In Case You've Wondered

My blog is where my wandering thoughts are interspersed with stuff I made up. So, if while reading you find yourself confused about the context, don't feel alone. I get confused, too.

If you're here for the stories, I started another blog:

One other thing: sometimes I write words you refuse to use in front of children, or polite company, unless you have a flat tire, or hit your thumb with a hammer.

I don't use them to offend; I use them to embellish.

Monday, May 13, 2013

Broken Cities

Detroit is more than broke. It's the biggest city in this shape, but far from alone. Other cities are struggling and a county in Alabama is looking at billions in shortfalls.

So, what happened? People can skate around the real cause, but it's gross mismanagement, corruption and the devaluation of property values. To make things worse, the property values will slip further, which will lead to less services; including law enforcement. Any attraction for business, or new citizens disappears; probably forever.

This didn't happen overnight. Detroit, like many municipalities, suffers from years of problems, and many of these problems are attributed to an entitlement attitude; including progressive values, which always assume there will be somebody to tax and pay the bill. Unlike larger entities, it's far easier to escape a city and people leave as soon as they're able. The precursor to bankruptcy is a mad scramble for money, which translates to higher taxes, with less services. Nobody wants excessive taxes, while living in a cesspool of criminals and corrupt officials.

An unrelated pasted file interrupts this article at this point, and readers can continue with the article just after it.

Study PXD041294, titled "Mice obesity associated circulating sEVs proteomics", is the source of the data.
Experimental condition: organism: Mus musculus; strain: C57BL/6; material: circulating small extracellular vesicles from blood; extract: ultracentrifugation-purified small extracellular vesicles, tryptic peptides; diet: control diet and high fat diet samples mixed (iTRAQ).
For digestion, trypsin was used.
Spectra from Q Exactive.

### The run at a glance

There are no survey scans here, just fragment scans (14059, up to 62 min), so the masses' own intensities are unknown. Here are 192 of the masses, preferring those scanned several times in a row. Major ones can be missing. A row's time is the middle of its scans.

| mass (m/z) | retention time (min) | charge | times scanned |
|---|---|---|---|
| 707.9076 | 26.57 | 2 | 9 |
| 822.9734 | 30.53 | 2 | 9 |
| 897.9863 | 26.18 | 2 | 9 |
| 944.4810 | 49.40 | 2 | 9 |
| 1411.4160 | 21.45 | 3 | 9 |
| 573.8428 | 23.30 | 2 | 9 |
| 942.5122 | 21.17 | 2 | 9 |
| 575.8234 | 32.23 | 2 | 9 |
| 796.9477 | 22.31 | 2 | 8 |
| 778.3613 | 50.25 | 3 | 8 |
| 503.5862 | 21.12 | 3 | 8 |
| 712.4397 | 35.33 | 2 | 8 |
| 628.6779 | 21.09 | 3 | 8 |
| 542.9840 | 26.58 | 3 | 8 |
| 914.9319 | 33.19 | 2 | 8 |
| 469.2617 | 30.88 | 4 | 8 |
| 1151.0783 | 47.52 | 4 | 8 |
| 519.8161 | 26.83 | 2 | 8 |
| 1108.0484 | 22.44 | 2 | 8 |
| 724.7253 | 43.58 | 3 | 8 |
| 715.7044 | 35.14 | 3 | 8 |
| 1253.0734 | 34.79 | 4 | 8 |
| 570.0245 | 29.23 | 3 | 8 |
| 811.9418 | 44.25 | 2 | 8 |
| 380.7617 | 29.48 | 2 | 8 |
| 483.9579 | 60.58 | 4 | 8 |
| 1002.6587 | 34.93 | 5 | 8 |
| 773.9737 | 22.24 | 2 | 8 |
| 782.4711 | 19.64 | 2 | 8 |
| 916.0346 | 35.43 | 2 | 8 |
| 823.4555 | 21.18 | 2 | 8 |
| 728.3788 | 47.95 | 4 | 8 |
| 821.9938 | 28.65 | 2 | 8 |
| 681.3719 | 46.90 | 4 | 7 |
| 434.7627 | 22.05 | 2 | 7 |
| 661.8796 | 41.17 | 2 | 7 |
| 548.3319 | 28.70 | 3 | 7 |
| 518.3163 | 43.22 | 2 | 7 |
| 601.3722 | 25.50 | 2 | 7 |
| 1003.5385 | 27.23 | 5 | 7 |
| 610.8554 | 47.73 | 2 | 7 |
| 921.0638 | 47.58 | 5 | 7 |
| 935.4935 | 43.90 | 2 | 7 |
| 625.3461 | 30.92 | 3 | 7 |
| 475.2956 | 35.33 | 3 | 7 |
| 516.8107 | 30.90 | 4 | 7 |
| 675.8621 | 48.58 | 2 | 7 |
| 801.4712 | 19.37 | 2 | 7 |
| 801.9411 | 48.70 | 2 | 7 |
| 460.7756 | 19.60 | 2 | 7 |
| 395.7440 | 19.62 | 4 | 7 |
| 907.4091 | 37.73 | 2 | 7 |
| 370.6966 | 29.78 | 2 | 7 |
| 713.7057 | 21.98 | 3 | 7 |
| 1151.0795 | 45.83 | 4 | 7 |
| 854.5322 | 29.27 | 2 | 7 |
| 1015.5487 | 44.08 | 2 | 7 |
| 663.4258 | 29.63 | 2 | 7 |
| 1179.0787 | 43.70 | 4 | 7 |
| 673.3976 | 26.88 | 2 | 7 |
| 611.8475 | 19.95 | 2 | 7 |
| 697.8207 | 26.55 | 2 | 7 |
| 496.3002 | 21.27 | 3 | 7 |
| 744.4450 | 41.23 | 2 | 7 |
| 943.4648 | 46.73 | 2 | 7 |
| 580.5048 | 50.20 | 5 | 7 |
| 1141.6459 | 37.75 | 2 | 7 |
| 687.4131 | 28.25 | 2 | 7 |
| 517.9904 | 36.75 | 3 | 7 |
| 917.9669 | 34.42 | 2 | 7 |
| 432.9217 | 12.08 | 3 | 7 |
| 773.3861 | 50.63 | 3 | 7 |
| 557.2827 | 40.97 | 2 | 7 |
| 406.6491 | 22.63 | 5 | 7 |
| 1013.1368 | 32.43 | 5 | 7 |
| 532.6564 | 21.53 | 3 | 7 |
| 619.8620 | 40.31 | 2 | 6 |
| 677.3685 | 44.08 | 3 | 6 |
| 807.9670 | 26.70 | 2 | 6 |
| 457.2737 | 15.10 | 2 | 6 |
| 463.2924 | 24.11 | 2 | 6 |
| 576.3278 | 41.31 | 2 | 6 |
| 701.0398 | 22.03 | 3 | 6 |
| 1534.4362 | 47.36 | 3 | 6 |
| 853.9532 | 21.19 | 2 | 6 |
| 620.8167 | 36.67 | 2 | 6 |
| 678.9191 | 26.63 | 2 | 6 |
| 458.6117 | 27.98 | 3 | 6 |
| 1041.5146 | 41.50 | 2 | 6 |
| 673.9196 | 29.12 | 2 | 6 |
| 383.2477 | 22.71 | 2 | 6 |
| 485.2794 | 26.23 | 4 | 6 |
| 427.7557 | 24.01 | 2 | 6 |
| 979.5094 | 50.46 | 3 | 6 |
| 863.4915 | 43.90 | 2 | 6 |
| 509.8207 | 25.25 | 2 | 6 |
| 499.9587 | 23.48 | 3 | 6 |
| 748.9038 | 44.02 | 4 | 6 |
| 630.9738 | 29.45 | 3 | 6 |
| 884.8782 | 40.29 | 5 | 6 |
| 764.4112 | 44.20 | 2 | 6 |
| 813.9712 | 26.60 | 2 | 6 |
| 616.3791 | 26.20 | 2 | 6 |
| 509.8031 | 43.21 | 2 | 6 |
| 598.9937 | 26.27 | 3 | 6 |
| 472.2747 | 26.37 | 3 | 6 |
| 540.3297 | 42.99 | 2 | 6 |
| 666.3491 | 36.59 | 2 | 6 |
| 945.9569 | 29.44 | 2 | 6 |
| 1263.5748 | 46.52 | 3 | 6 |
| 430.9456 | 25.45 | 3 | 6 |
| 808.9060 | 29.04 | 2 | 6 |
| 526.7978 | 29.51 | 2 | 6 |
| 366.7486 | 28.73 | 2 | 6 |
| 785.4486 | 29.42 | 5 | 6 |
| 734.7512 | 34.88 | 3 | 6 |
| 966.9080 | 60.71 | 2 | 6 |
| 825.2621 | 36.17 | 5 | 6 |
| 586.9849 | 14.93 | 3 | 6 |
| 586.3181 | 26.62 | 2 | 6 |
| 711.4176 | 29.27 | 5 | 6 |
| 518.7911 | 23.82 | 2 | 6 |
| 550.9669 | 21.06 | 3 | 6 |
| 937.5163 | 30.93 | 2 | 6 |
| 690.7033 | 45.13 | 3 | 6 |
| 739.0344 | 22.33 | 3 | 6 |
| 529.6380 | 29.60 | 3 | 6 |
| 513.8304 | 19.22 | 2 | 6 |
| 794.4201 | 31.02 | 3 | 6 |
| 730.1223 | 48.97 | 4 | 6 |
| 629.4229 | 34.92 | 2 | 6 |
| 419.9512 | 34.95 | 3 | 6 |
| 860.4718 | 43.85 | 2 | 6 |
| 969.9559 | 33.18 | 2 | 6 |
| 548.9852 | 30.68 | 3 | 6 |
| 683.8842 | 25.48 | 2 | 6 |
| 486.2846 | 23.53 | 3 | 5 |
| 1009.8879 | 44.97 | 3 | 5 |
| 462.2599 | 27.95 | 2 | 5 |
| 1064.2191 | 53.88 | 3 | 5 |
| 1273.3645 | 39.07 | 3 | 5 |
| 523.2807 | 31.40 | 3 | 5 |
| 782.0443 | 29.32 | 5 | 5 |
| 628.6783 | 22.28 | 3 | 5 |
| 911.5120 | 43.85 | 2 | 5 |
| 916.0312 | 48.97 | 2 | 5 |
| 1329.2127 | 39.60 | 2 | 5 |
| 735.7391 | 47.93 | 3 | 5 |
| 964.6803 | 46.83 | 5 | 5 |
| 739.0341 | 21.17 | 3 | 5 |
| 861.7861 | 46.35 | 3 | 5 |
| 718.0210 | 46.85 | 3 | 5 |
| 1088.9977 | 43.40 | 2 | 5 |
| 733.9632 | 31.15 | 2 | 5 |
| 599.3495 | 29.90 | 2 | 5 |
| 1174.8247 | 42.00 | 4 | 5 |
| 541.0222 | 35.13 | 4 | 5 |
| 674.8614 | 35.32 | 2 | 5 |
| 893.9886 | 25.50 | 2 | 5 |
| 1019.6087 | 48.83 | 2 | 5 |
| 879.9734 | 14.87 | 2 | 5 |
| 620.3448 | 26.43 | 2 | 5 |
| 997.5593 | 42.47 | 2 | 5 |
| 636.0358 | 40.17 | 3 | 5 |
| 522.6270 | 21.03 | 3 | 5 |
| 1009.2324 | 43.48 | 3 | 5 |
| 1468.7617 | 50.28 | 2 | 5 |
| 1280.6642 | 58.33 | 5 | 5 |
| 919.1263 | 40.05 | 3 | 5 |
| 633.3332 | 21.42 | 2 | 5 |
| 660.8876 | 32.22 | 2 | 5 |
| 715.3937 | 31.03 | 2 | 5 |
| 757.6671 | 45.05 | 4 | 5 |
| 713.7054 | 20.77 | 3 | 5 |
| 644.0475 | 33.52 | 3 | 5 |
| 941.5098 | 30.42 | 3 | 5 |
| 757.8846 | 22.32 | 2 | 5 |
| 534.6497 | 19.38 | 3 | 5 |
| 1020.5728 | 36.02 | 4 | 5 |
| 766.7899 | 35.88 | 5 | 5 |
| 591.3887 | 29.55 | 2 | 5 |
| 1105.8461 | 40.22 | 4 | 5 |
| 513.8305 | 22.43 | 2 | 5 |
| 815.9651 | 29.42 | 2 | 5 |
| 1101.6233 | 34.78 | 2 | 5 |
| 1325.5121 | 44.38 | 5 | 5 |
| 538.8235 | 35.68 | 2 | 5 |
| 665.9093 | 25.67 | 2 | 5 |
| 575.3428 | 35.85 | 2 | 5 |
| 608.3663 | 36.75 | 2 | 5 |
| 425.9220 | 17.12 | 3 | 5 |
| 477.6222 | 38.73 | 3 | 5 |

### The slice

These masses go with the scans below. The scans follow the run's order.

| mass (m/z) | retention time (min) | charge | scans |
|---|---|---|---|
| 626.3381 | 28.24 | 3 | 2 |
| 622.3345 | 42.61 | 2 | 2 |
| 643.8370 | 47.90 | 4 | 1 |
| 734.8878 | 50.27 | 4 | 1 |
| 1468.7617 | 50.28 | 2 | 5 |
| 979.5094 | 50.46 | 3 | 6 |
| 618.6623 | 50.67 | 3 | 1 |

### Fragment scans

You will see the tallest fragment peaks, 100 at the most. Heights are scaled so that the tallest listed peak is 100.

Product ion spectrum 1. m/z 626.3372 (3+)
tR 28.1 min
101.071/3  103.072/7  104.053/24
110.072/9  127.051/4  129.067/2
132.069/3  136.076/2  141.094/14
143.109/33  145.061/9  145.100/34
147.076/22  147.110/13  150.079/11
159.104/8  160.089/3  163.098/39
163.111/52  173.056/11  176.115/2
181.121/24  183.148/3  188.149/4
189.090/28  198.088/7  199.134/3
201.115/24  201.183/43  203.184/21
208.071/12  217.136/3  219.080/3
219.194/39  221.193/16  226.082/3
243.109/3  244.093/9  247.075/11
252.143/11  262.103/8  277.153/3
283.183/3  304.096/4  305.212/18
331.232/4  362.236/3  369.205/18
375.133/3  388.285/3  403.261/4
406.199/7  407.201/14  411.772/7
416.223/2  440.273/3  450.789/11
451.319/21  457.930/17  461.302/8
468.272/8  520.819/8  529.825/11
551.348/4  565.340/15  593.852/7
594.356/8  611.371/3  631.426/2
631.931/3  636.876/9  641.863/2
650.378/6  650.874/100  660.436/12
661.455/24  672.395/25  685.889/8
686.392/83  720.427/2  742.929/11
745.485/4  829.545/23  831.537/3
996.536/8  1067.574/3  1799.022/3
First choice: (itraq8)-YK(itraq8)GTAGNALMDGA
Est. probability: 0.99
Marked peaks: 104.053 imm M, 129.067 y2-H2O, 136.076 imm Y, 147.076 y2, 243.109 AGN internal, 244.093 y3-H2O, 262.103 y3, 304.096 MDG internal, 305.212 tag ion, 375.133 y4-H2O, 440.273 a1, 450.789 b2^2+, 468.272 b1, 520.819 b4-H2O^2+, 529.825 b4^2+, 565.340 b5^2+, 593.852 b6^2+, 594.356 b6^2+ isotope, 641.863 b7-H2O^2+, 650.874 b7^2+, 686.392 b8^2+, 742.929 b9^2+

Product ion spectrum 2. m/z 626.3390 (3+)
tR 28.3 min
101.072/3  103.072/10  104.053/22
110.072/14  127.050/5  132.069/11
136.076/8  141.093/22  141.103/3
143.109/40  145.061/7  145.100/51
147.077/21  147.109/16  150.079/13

I look at my hometown. They just elected the same mayor they've had for the last few years. Since I don't keep real close tabs on expenditures, I really don't know what shape the city is in, but I do know the deterioration of the infrastructure is noticeable. Adding to this problem are problems created by the Federal Government. The last remaining areas that could even attract higher property values were hit with Section 8 housing. Those living in these areas not only lost their investments, they now deal with increasing crime. The city has only added to it's eventual destruction.

Things always change, so these economic problems will be solved, although somebody - most likely bond holders - will get screwed in the process. Bankruptcy always leaves those least able to defend their claims with table scraps. The biggest debt holders know anything's better than nothing and accept pennies on the dollar. Smaller debt holders, who can't afford the low return - are left with their own economic problems. These are the locals, and they don't find getting screwed by their own city an example of fiscal responsibility.

Pay attention to your own community. If you don't, be ready to lose all the value of your home, expect increasing crime and have a plan to leave. It's that, or becoming involved with your local politics. It's a choice, and it can be terribly expensive.


  1. There is a Detroit in my mind. It only exists there now.
    I can't find it when I drive east on I-94 anymore.
    It was a wonderful city where you went to see a first run movie, a first rate museum or had a nice meal while shopping with your mom.
    Your sister could take you on the bus there.
    It was decimated by socialists.

  2. I look at my hometown, realize the decay and think of how things would have turned out if the city was run by competent people with experience. It's sobering to realize too many communities are the same and the ultimate outcome isn't good.